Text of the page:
Like rereading Sherlock Holmes, it’s hard for me to see DRACULA (1931) clearly — for example just seeing someone greet Bela Lugosi as “Count Dracula” without even reacting to the name now feels bizarre. Which shows what an hold Dracula has on us.
Stoker’s novel established a lot of what would be vampire canon for the next 90 years or so, and the movie solidifies it further. The vampire dressed in formal evening wear with the Hungarian accent. The vampire recoiling from sunlight (not an issue for Stoker’s Dracula). Though most later stories I’ve seen or read ignored that victims have to drink Dracula’s blood to rise as undead themselves, instead making the trigger having your blood drained. I don’t think having victims drink came back into fashion until Anne Rice, but since then it’s become common.
The movie itself? Pretty damn cool. Lugosi has a genuine screen presence as Dracula, and the spooky sets are awesome. That said, it feels awfully rushed in the final section (the whole thing only runs 75 minutes): Mina (Helen Chandler) gets turned and tries to seduce Jonathan, then Dracula takes her away, but it’s almost dawn and Van Helsing (Edward van Sloan) and Jonathan Harker show up and stake him. Lucy, who’s already risen as a vampire is completely forgotten.
Fears of crossing the line into bad taste also hindered the movie. We don’t see much of the vampire attacks. Because rats were just too gross, Dracula’s castle has armadillos instead. The difference shows in the 1931 Spanish-language version of DRACULA, which was on the same DVD (the main reason I bought it).
Carlos Villarias lacks Lugosi’s screen presence, but I can see why some people think this version did a better job. This was shot for the south of the border market so Universal didn’t have to worry about US censors. We see more of the vampire attacks, which adds to the movie (even though they’re tame by today’s standards), particularly Eva’s (the Mina counterpart) attack on Juan (and Lupita Tovar makes much more of an impression than Chandler). The movie runs an added half-hour, and most of it’s put to good use. The confrontation between Van Helsing and Dracula is effectively drawn out (it’s also more intense). Lucy is at least dispatched off-screen. I don’t know I’d prefer it, but it’s definitely worth seeing. ”What gives vampires their power is that people refuse to believe in them.”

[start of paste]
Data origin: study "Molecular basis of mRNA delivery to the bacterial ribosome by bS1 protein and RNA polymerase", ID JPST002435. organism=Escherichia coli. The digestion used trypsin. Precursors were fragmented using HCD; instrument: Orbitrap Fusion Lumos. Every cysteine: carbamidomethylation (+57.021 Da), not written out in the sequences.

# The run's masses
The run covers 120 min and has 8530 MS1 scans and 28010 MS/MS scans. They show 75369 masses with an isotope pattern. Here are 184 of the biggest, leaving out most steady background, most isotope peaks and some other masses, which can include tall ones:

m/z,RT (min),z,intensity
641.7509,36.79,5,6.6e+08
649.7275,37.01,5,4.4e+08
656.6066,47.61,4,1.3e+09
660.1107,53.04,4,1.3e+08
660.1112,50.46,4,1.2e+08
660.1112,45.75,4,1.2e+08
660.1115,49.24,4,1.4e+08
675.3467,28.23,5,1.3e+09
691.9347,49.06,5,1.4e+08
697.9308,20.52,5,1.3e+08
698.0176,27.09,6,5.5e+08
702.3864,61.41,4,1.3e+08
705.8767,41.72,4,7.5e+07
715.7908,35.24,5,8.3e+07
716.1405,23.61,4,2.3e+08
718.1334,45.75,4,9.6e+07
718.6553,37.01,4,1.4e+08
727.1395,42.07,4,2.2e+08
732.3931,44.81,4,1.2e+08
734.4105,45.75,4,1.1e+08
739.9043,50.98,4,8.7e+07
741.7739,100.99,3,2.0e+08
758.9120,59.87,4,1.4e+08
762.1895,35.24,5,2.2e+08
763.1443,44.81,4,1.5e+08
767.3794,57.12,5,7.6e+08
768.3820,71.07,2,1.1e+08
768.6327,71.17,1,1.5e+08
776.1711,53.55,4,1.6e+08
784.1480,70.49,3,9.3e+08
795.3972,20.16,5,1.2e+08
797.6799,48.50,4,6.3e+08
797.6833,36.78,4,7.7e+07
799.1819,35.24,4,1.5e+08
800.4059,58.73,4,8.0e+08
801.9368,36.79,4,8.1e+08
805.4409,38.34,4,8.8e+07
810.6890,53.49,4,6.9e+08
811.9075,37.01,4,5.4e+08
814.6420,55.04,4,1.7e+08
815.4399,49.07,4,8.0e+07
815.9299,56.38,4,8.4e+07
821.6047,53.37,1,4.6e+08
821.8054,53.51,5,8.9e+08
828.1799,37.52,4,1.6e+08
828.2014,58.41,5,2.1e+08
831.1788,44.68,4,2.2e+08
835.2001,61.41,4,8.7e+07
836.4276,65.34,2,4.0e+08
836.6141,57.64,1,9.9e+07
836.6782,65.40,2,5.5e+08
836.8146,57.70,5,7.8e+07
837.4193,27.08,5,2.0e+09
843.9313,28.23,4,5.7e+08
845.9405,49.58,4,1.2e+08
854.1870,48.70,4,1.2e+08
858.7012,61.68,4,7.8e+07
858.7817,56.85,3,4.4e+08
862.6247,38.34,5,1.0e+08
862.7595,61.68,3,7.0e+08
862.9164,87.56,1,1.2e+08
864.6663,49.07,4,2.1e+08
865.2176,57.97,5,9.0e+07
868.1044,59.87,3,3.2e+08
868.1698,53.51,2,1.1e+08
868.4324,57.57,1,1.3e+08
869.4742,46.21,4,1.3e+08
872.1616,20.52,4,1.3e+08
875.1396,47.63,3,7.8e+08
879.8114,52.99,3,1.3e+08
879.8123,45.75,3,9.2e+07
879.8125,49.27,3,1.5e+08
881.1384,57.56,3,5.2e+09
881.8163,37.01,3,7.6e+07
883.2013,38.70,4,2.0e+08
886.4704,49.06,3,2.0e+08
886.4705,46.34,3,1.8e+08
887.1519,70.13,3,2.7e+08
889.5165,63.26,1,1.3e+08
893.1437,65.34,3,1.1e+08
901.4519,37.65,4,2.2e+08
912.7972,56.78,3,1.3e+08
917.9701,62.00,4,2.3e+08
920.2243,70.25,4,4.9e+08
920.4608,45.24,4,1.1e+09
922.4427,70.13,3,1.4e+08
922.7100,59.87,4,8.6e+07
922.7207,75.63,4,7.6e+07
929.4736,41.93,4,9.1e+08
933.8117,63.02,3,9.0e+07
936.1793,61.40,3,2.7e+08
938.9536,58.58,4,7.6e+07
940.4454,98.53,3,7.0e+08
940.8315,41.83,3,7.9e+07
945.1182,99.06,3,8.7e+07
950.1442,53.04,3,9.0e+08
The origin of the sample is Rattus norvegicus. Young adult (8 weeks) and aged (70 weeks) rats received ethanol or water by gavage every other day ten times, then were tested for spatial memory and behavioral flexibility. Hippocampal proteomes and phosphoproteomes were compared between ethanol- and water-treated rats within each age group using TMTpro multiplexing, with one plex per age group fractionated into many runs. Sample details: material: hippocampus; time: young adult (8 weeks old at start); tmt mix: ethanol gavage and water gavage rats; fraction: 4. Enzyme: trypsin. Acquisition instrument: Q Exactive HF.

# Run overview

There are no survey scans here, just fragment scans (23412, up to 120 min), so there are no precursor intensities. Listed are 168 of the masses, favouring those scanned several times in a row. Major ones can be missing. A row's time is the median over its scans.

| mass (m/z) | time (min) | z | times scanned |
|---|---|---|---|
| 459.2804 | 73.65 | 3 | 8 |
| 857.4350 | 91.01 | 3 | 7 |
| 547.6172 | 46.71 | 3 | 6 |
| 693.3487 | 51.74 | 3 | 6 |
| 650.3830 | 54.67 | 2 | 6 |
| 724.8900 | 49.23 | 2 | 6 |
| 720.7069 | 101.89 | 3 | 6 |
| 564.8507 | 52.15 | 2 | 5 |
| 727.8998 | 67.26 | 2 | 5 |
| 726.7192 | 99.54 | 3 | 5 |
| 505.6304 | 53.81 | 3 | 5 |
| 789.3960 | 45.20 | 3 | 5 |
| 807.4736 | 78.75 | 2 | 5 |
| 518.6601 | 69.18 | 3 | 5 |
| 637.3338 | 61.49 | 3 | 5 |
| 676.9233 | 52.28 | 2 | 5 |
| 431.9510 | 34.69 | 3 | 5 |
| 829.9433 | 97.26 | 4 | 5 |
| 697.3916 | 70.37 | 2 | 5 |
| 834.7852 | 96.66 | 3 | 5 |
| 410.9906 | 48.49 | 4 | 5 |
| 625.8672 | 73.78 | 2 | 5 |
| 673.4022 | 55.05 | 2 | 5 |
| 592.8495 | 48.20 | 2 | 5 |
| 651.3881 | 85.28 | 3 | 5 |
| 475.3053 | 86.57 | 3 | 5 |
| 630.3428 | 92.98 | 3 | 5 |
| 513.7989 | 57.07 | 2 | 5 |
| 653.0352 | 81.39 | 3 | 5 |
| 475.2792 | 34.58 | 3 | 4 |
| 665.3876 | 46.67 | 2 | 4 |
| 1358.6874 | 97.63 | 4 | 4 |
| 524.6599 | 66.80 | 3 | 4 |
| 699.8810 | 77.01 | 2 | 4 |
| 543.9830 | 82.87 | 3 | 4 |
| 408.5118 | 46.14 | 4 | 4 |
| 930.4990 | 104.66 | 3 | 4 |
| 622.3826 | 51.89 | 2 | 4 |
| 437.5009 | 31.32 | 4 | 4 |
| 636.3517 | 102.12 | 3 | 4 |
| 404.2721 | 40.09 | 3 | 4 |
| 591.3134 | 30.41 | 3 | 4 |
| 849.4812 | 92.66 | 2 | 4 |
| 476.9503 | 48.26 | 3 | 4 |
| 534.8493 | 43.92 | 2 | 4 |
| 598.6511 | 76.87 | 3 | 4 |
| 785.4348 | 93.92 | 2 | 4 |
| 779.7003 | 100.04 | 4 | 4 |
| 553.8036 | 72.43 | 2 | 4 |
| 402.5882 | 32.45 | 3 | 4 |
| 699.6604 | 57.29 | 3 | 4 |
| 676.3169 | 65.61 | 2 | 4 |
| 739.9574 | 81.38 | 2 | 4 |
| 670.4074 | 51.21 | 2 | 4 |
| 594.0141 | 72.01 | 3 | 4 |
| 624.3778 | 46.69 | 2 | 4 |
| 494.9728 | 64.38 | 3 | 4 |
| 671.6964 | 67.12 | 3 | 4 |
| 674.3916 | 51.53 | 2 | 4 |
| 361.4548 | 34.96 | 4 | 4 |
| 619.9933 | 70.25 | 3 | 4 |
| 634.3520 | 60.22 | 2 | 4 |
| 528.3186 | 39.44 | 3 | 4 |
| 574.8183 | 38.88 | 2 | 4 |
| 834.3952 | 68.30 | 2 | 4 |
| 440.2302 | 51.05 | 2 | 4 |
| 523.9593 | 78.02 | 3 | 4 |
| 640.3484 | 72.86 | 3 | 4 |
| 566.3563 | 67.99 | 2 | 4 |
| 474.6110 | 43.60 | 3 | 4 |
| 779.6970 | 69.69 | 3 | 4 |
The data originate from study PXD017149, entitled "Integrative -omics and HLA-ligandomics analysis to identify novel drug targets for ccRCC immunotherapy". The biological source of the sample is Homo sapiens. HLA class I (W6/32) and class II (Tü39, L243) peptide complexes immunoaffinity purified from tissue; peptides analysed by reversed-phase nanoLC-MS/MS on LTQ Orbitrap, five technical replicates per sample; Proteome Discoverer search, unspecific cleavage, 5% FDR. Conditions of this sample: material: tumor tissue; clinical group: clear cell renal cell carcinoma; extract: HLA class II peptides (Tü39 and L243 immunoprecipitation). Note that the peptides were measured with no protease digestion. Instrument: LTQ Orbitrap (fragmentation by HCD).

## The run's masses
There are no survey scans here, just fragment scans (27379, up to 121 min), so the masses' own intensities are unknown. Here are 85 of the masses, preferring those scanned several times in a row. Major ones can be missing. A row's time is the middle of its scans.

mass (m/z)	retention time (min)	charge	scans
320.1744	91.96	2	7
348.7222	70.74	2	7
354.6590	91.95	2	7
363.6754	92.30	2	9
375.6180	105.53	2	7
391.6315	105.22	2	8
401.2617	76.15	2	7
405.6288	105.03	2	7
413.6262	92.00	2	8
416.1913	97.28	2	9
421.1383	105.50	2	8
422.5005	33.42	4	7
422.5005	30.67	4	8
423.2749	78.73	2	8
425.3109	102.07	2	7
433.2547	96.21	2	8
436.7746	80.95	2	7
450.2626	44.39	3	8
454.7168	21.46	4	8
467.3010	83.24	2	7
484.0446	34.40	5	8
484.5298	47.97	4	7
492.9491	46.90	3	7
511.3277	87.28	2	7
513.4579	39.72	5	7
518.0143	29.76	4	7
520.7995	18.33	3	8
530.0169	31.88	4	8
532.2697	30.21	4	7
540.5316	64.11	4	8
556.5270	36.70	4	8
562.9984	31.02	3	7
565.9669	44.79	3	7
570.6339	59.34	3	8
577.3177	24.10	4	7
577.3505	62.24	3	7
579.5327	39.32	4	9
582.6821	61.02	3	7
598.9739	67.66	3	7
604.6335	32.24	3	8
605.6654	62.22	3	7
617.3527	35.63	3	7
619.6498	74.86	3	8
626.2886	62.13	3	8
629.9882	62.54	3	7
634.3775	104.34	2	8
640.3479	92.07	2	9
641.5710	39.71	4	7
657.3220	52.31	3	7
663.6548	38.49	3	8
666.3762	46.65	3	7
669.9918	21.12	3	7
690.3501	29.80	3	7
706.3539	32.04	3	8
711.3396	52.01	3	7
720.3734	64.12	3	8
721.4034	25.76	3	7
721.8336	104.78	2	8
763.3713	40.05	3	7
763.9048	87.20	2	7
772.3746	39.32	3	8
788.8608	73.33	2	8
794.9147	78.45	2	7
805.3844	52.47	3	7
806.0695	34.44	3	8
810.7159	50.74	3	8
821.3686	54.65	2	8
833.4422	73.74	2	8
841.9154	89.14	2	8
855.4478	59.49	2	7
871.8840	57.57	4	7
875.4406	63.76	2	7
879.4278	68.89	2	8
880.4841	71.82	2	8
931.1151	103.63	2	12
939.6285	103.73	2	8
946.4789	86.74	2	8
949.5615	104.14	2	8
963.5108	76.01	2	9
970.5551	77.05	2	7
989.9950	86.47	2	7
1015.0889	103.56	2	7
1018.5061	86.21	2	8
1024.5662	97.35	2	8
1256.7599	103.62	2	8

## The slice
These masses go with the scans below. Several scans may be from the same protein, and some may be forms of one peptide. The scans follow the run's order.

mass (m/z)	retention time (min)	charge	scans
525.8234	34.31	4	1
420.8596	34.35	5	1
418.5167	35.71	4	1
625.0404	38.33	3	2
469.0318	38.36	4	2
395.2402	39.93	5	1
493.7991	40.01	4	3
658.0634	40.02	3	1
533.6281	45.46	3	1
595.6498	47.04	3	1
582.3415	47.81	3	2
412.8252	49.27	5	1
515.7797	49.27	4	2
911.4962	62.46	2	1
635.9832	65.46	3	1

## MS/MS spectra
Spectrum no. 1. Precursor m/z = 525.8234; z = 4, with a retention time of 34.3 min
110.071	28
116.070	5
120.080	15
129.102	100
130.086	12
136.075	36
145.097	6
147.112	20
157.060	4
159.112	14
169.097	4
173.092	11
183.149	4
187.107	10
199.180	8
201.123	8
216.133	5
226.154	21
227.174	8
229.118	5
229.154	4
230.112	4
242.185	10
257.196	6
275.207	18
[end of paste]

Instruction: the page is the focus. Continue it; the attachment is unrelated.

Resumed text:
Horror expert David J. Skal provides the commentary track and a companion documentary, The Road to Dracula (narrated by Carla Laemmle, who speaks the first line in the movie, and was also part of the Laemmle family that ran Universal back then). Some of what Skal covers is stuff I know (the erotic and anti-immigrant overtones Dracula had for Victorians), but a lot of it I didn’t: the origins of “Nosferatu” (apparently someone just made up the word as it’s not actually Romanian), a history of the stage play (it was seeing the play that showed Universal the unfilmable novel could be done cost-effectively) and the enduring impact of the film. Though I have to wonder if it has the same impact for Generation X or millennials that it does for Skal or me (he’s a few years older) or whether their image of “vampire” automatically defaults to Lestat or Twilight‘s Edward (or for that matter, Geraint Wyn Davies in Forever Knight).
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